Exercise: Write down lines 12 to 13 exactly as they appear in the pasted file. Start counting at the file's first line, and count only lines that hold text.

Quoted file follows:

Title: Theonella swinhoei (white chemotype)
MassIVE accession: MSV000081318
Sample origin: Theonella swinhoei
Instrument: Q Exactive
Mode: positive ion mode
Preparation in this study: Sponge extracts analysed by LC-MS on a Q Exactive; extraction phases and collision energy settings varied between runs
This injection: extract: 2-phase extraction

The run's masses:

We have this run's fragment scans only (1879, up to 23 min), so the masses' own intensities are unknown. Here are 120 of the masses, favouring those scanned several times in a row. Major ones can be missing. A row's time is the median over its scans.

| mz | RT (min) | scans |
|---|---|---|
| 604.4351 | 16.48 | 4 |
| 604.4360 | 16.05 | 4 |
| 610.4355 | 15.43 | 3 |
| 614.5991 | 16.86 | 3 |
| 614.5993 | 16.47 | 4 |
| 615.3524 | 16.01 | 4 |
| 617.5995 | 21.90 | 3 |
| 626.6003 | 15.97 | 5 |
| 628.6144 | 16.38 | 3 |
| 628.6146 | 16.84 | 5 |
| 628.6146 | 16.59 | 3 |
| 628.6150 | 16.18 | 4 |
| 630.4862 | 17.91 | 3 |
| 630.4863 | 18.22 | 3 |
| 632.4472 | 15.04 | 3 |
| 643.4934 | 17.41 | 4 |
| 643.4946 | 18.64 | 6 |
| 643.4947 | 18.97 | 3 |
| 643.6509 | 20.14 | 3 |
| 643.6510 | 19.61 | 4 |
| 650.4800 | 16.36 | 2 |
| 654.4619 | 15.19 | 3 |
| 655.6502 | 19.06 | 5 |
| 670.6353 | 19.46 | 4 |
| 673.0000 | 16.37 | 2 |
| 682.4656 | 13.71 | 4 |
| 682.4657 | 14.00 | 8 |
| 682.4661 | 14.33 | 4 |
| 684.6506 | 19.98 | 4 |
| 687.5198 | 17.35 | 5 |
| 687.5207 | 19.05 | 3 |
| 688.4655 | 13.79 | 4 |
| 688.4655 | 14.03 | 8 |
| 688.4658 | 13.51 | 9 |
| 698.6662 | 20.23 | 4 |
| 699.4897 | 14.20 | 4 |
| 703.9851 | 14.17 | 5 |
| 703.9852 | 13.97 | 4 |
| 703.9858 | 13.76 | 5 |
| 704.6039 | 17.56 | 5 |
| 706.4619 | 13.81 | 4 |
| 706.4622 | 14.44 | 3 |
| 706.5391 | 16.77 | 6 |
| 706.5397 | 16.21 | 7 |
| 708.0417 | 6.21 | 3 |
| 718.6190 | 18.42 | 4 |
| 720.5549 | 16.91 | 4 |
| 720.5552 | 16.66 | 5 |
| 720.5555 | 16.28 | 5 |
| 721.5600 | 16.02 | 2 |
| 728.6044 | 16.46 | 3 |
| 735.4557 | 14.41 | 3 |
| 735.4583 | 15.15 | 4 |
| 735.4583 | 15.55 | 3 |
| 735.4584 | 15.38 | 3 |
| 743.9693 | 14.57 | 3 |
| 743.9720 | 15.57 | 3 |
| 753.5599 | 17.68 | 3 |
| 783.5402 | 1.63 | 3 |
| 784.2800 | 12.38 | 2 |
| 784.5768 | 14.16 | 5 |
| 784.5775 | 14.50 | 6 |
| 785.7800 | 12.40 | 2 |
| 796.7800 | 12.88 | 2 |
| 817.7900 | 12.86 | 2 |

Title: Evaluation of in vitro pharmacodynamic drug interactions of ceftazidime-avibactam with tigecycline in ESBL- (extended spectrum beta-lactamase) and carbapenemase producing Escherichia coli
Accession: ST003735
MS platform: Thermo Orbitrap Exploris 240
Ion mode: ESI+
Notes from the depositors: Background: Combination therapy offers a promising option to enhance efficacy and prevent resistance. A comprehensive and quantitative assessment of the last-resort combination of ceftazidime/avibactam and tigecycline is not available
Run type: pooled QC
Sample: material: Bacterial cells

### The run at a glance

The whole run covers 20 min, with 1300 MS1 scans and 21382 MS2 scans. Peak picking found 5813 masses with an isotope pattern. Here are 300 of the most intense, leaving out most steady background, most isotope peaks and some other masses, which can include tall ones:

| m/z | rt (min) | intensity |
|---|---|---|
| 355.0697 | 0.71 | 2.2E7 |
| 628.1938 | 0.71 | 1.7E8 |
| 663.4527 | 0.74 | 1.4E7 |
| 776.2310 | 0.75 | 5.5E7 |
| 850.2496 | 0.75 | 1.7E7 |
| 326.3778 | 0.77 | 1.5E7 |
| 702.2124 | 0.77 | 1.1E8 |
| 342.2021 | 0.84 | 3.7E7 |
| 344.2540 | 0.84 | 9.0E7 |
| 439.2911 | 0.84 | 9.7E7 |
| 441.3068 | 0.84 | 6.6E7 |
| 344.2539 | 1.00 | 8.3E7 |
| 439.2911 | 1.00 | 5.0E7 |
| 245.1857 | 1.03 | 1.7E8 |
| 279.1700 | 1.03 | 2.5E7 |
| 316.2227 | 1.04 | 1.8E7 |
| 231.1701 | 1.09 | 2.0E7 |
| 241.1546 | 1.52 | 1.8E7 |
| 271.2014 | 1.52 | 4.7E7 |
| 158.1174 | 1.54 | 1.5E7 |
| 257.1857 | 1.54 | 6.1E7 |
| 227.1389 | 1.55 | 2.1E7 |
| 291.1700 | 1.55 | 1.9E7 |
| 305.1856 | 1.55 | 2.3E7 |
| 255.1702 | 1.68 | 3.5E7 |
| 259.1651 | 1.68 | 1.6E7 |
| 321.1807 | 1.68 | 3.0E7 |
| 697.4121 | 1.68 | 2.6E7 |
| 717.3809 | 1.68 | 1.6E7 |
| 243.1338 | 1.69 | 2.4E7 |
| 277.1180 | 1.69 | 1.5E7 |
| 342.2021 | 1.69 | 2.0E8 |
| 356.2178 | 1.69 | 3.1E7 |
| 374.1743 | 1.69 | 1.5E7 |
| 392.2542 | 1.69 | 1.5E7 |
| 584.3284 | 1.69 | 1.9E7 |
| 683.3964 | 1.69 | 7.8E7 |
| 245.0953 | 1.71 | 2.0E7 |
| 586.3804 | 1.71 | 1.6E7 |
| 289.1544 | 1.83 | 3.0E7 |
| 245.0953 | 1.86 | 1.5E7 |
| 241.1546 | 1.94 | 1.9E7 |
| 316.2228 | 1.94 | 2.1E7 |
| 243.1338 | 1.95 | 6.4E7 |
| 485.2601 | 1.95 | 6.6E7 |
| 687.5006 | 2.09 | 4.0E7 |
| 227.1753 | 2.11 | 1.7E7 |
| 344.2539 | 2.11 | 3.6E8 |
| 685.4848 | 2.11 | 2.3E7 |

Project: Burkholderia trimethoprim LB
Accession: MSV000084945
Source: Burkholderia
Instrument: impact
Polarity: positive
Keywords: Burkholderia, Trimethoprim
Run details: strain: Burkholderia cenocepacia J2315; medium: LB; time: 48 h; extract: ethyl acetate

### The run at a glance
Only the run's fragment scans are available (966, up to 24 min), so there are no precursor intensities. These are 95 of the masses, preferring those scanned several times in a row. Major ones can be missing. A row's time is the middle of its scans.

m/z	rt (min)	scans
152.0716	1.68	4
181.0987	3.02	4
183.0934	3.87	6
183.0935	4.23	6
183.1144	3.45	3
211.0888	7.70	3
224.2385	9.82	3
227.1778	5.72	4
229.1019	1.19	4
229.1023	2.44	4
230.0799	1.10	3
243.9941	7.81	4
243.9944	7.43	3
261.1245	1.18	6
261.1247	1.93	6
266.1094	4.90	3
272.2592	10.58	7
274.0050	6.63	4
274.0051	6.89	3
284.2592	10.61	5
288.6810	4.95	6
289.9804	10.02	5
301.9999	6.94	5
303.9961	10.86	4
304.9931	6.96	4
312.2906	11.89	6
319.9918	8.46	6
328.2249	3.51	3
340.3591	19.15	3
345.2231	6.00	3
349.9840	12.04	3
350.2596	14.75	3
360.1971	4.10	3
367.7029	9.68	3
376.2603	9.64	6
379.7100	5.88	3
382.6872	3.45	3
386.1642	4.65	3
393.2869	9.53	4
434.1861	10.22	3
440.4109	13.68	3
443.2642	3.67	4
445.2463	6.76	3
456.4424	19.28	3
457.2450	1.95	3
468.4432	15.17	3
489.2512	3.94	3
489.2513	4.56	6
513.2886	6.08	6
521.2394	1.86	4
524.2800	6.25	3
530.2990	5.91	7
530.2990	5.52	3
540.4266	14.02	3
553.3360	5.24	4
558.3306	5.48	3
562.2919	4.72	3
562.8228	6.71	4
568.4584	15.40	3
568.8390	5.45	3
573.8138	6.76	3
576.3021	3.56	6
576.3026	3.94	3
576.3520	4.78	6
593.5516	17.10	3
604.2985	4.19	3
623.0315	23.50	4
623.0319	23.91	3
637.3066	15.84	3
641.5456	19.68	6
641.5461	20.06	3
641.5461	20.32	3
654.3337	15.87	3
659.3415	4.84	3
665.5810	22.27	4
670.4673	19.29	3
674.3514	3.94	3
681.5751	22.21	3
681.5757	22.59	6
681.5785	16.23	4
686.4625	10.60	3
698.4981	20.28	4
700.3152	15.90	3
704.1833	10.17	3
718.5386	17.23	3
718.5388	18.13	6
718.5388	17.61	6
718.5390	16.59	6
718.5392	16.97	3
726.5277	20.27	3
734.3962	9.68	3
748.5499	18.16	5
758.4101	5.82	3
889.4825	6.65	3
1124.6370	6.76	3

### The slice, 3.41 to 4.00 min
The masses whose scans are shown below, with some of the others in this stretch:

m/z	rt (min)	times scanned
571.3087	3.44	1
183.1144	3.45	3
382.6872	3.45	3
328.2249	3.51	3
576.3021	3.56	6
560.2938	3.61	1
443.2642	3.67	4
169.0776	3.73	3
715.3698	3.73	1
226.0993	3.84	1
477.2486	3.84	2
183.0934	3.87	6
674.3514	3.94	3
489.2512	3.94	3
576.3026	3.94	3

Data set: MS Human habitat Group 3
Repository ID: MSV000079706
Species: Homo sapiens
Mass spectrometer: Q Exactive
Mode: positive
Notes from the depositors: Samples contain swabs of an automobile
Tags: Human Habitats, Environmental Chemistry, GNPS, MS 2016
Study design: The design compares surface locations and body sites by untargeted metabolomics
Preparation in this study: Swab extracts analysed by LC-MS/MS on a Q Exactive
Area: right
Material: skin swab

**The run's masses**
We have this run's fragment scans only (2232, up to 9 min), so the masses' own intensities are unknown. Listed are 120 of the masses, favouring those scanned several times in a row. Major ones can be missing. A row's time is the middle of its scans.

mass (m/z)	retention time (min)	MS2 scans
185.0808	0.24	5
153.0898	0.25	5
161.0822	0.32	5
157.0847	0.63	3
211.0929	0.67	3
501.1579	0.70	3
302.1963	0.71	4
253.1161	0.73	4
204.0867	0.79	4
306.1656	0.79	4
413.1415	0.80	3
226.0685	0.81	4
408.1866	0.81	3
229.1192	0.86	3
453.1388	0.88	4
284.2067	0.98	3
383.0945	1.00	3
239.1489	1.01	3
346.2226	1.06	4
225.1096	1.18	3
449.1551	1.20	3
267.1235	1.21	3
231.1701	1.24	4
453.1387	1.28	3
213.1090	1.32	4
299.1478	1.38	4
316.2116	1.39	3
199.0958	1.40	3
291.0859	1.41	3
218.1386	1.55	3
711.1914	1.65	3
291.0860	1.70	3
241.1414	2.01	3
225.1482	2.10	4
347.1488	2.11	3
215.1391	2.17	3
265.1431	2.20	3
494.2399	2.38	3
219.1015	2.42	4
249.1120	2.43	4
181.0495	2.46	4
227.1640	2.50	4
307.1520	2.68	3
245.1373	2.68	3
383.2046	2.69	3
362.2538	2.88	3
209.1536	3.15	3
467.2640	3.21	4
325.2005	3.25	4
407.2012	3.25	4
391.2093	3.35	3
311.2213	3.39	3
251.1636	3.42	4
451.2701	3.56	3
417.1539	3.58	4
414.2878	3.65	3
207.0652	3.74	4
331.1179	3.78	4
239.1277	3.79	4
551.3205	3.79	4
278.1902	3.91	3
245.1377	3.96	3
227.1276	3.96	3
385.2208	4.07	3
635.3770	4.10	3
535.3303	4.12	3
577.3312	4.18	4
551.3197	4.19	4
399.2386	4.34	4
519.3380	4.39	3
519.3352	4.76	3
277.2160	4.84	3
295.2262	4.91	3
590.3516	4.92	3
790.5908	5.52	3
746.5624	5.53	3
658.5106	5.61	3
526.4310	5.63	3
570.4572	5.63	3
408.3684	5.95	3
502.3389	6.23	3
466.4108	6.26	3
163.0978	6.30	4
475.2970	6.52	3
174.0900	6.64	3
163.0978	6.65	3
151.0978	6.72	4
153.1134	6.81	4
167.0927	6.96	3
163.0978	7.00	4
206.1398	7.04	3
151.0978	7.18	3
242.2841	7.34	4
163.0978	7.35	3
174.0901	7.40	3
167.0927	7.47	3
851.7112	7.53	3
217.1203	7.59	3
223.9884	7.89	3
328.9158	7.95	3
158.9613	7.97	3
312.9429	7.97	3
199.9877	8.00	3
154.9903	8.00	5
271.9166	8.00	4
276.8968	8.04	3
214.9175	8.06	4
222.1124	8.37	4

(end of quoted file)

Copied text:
| 604.4351 | 16.48 | 4 |
| 604.4360 | 16.05 | 4 |